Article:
The Pangolin : such an awesome animal

While I’m awaiting the morning awakening of Koki from her box this morning, I remember there was a time when I had never met a pangolin. Was it less than 3 weeks ago?  For those of you who haven’t yet had the chance, may I introduce you to her?

Koki is a 4 month old black-bellied pangolin, so she is tree-living and out and about during the day, unlike her white-bellied relatives who are a larger nocturnal species also found around here. She was brought as a juvenile by local villagers to Rod and Tam, the owners of this lodge, with a severe injury – she had lost much of her tail – so they dressed the wound and bottle reared her.  These days she has moved onto ants, and gets taken out into the forest each day (after a feed of half a boiled egg and a bag of weaver ants which are brought in by staff and kept in the freezer. Often on defrosting the very hardy ants start wandering off!).  Once out in the forest, she heads up trees to look for ants, and is incredibly difficult – by which I mean for me, impossible – to spot, but fortunately she has 2 awesome BaAka (the local Pygmy tribe) men on our staff assigned to watch over her.  Their tracking skills in the forest are extraordinary.  Koki wanders back in mid-afternoon, eats another bag of frozen ants for a last snack before settling down to sleep in her box. At about 9pm she gets a hot water bottle to ensure she is warm for the night and then sleeps curled up until the morning.  (My claim to fame is the insulated box I created by stuffing kapok fluff from the nearby tree between a small cardboard inner carton and a larger outer one which prevents her waking cold in the night. So far it appears to work well!)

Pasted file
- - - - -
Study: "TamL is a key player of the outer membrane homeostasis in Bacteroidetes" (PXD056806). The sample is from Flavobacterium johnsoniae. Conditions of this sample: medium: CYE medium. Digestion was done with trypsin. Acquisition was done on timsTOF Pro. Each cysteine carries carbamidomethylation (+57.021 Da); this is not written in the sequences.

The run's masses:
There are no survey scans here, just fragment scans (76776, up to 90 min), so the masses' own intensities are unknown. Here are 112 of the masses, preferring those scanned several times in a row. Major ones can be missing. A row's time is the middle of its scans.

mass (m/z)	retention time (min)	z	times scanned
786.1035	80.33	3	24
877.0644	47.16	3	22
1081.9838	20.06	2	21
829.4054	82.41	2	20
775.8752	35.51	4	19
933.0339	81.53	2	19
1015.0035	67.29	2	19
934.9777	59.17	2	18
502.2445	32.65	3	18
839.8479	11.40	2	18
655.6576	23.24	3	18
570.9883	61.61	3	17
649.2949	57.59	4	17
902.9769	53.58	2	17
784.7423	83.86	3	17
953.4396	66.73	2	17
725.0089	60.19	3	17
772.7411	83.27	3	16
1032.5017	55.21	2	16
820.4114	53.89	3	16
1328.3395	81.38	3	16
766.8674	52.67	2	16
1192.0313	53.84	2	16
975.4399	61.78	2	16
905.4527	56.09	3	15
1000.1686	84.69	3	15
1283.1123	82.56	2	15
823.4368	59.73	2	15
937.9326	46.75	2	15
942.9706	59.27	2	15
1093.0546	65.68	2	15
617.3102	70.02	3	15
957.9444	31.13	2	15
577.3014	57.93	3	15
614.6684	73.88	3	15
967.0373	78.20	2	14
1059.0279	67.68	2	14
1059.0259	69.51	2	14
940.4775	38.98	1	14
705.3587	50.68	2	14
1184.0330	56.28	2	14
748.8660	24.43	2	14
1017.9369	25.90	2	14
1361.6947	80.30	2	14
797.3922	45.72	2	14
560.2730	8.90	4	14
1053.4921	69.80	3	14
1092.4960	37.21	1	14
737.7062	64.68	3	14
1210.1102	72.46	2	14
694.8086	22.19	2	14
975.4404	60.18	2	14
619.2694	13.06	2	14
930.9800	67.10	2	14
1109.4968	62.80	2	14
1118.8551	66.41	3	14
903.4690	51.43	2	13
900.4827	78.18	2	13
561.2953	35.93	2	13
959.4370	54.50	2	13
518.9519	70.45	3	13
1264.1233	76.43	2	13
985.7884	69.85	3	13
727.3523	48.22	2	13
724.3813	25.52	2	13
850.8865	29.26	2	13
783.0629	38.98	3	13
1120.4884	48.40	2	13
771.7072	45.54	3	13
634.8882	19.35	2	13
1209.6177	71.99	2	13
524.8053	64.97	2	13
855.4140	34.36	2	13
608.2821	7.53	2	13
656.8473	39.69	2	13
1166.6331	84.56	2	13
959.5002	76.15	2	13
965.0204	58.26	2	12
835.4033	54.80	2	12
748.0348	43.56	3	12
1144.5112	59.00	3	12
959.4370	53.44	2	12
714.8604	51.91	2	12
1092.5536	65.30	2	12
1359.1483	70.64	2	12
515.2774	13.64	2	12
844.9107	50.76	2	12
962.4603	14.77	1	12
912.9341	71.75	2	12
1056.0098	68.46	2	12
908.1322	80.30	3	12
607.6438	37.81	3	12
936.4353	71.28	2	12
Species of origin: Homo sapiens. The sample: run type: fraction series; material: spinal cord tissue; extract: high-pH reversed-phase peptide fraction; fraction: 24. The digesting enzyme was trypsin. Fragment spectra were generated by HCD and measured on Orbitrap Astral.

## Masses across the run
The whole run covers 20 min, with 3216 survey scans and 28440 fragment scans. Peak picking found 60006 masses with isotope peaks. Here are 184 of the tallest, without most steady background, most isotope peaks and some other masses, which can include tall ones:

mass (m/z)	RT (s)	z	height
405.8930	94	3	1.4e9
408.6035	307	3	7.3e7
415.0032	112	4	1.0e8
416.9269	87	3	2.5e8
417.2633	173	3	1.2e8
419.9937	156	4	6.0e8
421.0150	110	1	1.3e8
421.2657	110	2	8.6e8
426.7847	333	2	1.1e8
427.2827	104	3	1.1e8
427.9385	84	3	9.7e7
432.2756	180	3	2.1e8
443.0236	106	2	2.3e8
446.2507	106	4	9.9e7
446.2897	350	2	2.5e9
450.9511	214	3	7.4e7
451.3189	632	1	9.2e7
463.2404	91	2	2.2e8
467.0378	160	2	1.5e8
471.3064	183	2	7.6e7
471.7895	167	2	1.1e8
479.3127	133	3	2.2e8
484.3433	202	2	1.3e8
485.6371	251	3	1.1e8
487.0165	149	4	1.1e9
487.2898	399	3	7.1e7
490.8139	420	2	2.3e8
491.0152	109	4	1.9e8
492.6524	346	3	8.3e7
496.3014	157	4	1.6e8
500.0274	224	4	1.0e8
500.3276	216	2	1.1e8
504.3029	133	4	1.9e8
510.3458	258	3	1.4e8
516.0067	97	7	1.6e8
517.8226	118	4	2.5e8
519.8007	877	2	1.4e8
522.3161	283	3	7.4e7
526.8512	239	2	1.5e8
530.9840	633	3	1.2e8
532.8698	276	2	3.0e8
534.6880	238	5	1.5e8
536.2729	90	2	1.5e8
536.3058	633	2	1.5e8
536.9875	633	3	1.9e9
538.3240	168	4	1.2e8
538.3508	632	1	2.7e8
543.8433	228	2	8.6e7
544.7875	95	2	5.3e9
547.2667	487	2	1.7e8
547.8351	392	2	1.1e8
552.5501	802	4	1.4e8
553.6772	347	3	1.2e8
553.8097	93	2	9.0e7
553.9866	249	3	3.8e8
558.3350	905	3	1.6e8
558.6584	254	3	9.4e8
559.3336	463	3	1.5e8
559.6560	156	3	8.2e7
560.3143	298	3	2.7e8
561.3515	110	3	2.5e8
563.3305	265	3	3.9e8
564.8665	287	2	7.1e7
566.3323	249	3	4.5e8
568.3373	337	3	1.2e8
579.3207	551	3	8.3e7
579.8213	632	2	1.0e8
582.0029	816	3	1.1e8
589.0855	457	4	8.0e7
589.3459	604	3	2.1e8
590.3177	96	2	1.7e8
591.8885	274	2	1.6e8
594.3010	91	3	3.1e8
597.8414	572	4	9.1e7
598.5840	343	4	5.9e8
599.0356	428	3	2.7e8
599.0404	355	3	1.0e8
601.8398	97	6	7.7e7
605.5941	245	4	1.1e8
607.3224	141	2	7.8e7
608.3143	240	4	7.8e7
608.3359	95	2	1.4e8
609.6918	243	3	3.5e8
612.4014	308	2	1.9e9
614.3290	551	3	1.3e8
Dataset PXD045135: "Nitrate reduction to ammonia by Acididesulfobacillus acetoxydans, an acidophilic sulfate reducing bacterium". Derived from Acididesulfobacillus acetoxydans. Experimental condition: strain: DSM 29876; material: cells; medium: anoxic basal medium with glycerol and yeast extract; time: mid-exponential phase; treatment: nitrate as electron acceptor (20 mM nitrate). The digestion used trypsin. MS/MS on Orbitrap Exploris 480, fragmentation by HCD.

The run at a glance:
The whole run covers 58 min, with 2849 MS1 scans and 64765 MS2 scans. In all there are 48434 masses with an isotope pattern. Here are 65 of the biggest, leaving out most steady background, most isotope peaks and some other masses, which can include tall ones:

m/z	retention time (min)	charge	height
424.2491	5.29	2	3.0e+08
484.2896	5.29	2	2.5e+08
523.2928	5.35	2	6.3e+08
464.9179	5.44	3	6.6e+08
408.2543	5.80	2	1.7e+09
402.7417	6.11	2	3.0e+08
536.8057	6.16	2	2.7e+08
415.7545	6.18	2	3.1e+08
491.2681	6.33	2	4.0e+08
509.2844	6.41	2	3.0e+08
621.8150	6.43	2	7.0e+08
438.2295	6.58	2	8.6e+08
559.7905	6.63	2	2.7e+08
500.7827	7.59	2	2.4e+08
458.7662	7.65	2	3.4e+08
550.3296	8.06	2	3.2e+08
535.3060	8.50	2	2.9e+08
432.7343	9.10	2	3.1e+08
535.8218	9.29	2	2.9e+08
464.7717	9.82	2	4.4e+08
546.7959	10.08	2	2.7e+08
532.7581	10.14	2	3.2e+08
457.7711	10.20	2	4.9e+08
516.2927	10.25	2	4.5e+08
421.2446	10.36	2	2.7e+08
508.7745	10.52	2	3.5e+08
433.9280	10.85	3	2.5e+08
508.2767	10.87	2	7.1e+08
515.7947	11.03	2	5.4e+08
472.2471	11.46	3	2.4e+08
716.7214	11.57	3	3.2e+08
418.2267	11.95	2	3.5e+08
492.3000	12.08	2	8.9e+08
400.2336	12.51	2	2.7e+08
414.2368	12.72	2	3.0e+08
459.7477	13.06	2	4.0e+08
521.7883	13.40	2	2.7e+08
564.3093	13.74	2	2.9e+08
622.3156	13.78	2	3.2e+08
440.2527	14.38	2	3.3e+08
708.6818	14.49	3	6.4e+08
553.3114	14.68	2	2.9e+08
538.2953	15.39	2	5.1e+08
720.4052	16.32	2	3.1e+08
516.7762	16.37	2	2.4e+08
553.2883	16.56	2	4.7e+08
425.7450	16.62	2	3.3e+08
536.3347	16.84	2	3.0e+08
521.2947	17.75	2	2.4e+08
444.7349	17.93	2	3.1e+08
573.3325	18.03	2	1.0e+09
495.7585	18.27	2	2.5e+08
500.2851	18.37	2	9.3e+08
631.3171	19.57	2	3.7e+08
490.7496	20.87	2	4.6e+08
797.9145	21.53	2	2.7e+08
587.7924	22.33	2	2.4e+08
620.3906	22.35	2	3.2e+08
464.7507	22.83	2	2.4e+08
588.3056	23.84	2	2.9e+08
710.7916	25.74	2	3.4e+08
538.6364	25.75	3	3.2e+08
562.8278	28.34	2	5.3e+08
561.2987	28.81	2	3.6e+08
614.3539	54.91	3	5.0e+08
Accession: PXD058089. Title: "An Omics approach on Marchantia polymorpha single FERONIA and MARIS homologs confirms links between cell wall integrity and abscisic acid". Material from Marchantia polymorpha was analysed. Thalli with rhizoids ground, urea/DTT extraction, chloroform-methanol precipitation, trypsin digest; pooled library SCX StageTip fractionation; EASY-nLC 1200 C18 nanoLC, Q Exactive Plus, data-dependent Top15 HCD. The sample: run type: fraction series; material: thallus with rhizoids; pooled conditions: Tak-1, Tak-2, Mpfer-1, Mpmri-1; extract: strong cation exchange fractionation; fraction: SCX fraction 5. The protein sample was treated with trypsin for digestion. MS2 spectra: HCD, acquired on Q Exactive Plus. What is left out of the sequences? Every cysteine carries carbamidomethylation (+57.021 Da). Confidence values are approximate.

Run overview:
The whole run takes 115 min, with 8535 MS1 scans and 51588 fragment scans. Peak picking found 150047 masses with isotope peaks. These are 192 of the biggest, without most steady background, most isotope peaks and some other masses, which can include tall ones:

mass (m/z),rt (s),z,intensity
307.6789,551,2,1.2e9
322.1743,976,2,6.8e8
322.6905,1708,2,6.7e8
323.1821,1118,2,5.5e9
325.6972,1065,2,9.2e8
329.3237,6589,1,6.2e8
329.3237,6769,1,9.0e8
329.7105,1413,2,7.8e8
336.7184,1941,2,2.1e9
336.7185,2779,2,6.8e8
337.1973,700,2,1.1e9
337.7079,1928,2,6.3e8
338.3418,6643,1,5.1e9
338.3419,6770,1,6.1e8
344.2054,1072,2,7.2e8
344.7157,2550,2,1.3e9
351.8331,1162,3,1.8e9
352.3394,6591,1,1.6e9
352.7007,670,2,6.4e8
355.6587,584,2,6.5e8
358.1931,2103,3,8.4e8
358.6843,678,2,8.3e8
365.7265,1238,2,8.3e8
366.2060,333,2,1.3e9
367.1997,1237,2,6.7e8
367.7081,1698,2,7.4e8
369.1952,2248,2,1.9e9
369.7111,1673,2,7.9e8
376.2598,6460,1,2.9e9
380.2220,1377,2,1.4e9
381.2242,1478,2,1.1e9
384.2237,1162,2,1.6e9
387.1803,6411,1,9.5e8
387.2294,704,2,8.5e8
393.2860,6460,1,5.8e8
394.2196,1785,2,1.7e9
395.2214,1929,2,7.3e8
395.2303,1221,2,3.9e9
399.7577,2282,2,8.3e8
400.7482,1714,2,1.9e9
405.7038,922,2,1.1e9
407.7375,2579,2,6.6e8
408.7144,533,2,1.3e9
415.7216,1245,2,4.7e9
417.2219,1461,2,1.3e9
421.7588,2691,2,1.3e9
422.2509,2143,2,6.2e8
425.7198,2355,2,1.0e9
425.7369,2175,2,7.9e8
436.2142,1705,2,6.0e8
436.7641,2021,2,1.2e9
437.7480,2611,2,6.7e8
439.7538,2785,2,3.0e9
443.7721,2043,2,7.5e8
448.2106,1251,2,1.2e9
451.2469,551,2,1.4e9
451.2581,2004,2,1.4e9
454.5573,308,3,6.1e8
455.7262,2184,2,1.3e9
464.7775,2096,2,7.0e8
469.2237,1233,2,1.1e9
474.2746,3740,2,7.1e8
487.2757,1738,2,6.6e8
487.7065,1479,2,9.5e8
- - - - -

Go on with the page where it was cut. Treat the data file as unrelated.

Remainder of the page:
On rainy days like yesterday, Koki pops her head out from her box, checks the weather and goes back to sleep until the sun comes out!  ( In fact often she is more aware of the rain than Richard the other volunteer here or myself, or even the staff and if she heads home early, we know it is going to rain! )

A further two BaAka men follow Pangi, an older pangolin, raised by Rod and Tam, who now remains in the forest full-time. She is tracked daily to assess her movements, and we head out in th emiddle of the day with a GPS to record where we are shown by the tracking team that she slept, what type of tree and how high, as part of an ongoing research project into the habitat and food sources of black-bellied pangolins.

When I arrived there was one other very small pangolin, ‘Mson Mson’ (BaAka language for Petit Petit), who had been brought in but failed to take to the bottle, and although she ate ants when taken to them, she failed to thrive and one day last week she just returned to her box one afternoon and passed away. These pangolins grab your heart, the way they stretch out their tongues in the morning on awaking, the way they like their head gently stroked and their tummy ticked before they settle down to sleep, so it was heart-breaking to lose little Mson Mson – thats her in the pictures of Rod and Tam trying to tempt her with Sweat bee (and that is another story) honey from a tiny comb found on the edge of the lodge dining room. Its also her on the dining table saying hello to a slightly surprised but delighted lodge guest!